Keith Skillman, CAE
Keith Skillman, CAE, based in Lawrence, Kansas, writes about associations and their work.
Executive satisfaction with board performance is moderate, suggests a recent ASAE Research Foundation study. Raising the bar begins with ascertaining competencies and incorporating senior staff input into board-composition processes.
Association boards are best at working well together and providing financial oversight, according to association executive participants in an ASAE Research Foundation study published in August 2019. However, their boards do less well at recruiting new board members and improving board diversity.
Among other areas of exploration, the foundation’s Board Member Competencies and Selection Study measured board performance of eight activities. Survey respondents scored their boards at an average of 4.1 on a five-point scale for working well together and 3.8 for providing financial oversight. They rated their boards an average of 2.7 and 2.5, respectively, for recruiting new board members and increasing the diversity of the board. The other four performance metrics were monitoring organizational performance, providing guidance and support to the chief executive, understanding the board’s roles and responsibilities, and spending time on strategic issues.
The research shows moderate association executive satisfaction with the performance of board members and boards of directors. On a five-point scale, respondents rated their satisfaction with board performance at an average of 3.7, with executives at trade associations scoring their boards slightly higher than those at professional associations (3.5 versus 3.3). Moreover, only 45 percent of respondents think their board members come to meetings prepared, and 55 percent agree their board members have the requisite experience and background for the job.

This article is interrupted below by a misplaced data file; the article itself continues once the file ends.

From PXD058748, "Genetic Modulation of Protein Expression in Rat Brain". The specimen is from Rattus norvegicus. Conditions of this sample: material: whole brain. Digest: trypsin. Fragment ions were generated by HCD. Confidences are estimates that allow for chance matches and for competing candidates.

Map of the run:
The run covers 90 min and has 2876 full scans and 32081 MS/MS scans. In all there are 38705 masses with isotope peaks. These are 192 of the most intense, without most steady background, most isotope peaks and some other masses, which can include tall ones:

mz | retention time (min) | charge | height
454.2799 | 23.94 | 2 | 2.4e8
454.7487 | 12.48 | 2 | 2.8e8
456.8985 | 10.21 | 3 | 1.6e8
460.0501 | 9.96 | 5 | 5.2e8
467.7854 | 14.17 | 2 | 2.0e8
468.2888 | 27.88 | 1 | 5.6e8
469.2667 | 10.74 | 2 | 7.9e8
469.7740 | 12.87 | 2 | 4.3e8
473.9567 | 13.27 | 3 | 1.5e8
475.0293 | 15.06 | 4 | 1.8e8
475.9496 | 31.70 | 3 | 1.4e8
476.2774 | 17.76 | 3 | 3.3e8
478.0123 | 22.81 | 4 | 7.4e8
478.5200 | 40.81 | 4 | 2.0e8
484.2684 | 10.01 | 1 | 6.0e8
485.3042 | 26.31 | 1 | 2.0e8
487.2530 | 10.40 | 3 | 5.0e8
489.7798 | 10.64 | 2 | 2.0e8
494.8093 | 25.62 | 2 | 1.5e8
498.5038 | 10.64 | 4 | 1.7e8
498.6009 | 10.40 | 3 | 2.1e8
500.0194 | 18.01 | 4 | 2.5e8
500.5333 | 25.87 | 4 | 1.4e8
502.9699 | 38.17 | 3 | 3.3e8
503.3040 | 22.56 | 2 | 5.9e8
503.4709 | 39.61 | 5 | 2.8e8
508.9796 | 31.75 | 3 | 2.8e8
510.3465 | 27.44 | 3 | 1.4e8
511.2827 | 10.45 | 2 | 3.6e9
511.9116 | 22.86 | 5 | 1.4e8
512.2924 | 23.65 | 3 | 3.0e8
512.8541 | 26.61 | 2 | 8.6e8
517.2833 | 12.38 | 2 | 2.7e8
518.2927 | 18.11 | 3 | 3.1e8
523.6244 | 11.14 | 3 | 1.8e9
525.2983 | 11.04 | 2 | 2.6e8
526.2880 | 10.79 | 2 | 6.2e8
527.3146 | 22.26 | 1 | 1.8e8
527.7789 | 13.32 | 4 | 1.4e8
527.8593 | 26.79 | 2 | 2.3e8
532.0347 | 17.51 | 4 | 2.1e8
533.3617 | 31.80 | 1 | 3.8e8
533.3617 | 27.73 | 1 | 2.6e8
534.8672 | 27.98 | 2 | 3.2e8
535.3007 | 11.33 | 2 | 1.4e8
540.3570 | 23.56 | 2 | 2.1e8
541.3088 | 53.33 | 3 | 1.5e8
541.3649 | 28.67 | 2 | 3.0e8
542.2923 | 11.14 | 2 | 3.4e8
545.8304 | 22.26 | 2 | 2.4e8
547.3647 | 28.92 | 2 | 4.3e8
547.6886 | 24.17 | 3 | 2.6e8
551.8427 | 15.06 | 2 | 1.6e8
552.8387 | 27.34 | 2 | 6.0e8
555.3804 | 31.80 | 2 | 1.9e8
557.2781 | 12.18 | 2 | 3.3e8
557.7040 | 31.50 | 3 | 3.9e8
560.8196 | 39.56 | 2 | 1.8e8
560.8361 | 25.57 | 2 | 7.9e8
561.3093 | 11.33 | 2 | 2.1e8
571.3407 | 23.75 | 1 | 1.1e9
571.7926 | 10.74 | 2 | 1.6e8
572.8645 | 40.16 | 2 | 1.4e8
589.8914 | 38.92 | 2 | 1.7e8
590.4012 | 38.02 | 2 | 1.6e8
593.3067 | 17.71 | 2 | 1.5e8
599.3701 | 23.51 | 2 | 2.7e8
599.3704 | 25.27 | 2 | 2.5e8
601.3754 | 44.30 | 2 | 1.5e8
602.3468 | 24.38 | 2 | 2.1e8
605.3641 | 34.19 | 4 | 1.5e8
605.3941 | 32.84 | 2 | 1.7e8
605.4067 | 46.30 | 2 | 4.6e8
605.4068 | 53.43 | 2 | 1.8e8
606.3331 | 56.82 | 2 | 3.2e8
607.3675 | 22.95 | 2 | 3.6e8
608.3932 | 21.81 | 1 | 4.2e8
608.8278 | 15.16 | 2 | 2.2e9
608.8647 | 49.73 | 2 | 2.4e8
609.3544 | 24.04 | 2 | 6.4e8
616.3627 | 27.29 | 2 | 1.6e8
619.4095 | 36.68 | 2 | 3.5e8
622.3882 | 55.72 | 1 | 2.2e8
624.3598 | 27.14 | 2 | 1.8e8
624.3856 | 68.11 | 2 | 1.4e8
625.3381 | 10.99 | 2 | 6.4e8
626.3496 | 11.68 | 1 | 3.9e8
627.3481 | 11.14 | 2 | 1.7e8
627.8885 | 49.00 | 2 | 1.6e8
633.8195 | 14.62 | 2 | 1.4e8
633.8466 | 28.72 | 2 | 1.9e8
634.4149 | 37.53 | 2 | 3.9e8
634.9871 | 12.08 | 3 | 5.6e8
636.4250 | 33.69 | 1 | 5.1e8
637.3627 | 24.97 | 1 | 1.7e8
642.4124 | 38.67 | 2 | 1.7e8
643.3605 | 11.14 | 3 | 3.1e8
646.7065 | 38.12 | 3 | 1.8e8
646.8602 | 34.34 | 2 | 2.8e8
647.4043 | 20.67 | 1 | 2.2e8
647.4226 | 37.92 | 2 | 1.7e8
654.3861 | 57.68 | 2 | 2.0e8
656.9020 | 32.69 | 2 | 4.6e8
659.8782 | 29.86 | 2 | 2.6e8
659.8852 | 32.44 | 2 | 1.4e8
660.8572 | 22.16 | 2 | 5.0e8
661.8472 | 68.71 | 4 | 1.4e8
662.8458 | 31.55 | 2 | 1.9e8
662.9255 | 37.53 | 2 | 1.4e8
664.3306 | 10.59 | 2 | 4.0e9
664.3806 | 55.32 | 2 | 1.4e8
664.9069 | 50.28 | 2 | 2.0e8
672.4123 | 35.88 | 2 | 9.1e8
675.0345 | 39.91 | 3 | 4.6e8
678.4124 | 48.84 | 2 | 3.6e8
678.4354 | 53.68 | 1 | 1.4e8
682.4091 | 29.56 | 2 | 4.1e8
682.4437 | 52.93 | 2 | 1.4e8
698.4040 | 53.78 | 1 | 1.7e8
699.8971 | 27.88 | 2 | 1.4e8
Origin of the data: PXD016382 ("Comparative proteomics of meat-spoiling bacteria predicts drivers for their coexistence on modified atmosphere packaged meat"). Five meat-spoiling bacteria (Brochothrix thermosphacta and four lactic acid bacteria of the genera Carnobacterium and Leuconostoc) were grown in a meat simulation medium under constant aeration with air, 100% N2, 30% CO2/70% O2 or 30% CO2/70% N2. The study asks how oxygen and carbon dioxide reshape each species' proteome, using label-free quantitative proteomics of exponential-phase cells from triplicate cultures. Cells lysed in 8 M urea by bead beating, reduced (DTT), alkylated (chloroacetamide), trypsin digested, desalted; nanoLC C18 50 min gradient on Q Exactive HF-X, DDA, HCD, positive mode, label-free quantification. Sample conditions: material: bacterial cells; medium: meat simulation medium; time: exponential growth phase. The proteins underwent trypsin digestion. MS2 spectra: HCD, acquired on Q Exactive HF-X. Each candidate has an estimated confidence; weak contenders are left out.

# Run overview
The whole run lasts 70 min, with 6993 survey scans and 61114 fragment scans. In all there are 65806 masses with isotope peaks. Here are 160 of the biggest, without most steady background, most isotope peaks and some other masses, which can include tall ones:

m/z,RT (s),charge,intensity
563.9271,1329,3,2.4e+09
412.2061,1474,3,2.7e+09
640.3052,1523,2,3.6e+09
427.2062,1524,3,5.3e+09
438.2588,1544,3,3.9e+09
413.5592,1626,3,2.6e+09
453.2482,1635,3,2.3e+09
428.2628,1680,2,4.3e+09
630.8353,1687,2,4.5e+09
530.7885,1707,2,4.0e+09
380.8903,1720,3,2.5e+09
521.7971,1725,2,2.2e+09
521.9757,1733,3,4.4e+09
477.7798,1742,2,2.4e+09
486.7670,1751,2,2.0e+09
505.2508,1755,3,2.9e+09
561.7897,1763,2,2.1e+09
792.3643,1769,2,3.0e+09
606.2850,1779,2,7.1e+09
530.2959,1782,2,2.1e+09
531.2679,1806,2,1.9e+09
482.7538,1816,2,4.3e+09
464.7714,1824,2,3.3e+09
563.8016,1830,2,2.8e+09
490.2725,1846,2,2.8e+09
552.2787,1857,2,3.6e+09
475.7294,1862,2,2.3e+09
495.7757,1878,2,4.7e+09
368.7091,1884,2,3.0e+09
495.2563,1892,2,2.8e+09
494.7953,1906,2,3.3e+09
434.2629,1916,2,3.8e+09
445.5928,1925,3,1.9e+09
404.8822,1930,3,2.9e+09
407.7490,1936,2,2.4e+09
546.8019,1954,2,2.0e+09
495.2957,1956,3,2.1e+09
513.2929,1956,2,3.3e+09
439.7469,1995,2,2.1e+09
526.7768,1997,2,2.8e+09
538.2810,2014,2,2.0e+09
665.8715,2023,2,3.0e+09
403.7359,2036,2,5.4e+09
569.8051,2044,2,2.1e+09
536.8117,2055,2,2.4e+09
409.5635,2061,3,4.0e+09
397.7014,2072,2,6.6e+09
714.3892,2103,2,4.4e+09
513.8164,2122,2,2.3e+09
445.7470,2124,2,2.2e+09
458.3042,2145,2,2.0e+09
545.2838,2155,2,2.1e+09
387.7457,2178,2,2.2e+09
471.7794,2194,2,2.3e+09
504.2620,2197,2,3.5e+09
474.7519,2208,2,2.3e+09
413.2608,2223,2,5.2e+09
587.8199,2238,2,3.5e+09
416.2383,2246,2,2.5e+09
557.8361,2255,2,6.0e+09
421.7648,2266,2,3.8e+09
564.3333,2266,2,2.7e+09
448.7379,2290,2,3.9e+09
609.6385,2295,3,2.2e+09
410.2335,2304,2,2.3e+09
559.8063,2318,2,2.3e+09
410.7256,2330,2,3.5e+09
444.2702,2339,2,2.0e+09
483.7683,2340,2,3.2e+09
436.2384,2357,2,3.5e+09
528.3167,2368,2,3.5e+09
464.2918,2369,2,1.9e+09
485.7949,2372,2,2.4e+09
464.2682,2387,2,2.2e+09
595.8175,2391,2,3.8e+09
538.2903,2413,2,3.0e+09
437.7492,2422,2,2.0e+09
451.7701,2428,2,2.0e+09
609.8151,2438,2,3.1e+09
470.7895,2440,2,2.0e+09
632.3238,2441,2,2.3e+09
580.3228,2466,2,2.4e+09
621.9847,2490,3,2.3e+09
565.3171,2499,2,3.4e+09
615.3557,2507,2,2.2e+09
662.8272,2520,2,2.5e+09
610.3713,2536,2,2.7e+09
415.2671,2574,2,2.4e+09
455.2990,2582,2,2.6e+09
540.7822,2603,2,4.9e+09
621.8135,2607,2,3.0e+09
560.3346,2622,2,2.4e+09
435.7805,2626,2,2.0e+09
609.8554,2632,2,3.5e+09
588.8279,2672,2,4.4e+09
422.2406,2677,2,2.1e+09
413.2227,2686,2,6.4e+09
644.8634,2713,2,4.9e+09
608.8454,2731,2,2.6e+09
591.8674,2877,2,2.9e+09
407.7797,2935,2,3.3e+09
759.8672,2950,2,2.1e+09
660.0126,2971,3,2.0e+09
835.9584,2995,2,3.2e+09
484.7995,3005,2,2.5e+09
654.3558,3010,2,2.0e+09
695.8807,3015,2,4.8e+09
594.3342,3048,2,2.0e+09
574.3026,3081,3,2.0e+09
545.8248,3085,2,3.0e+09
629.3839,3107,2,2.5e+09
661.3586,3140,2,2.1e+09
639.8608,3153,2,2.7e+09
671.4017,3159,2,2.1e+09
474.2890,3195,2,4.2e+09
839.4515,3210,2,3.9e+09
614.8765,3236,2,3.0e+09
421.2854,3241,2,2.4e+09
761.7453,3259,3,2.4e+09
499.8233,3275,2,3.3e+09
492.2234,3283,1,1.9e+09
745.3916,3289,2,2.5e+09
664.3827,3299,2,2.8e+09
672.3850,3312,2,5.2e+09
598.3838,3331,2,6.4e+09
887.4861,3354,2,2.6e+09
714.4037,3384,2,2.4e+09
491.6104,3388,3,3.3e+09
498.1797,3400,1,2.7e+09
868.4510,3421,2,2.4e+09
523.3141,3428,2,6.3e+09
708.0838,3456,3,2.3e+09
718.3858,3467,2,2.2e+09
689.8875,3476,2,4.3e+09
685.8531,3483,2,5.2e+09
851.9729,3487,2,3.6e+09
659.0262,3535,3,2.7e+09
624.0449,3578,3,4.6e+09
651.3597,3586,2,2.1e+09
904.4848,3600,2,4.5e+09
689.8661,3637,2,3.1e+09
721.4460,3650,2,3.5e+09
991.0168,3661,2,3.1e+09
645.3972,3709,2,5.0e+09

How can association leaders push board performance and executive satisfaction higher? Invest in a deliberate identification, recruitment, and selection process that strategically considers what is required for board and board member success.
Researchers Mark Engle, FASAE, CAE, of Association Management Center, and William Brown, of Texas A&M University, outlined an eight-step nomination and selection process. Of those steps, two practices are most critical to board and board member performance: taking board skills and competencies into account and involving executive staff.
45% Percentage of executives who consider their board members prepared for board meetings
“Ascertaining competencies and skills for board members is the most influential and effective step to practice for better board member performance,” Engle and Brown write. “This step also plays an important role in promoting performance of the board of directors as a unit.” Only 52 percent of participating associations identify the skills and competencies needed either to some extent or to a great extent as part of their selection process.
In associations where executive staff provide input about candidates for the board, the likelihood of better board performance is higher. Just more than half (51 percent) of respondents indicated that executive staff input is sought as part of the identification and selection process.
In addition to the survey, Engle and Brown conducted extensive interviews, resulting in the identification of cross-cutting themes in nomination, recruitment, and selection practices, as well as case studies and a collection of practical resources available in Recruit the Right Board: Proven Processes for Selecting Critical Competencies.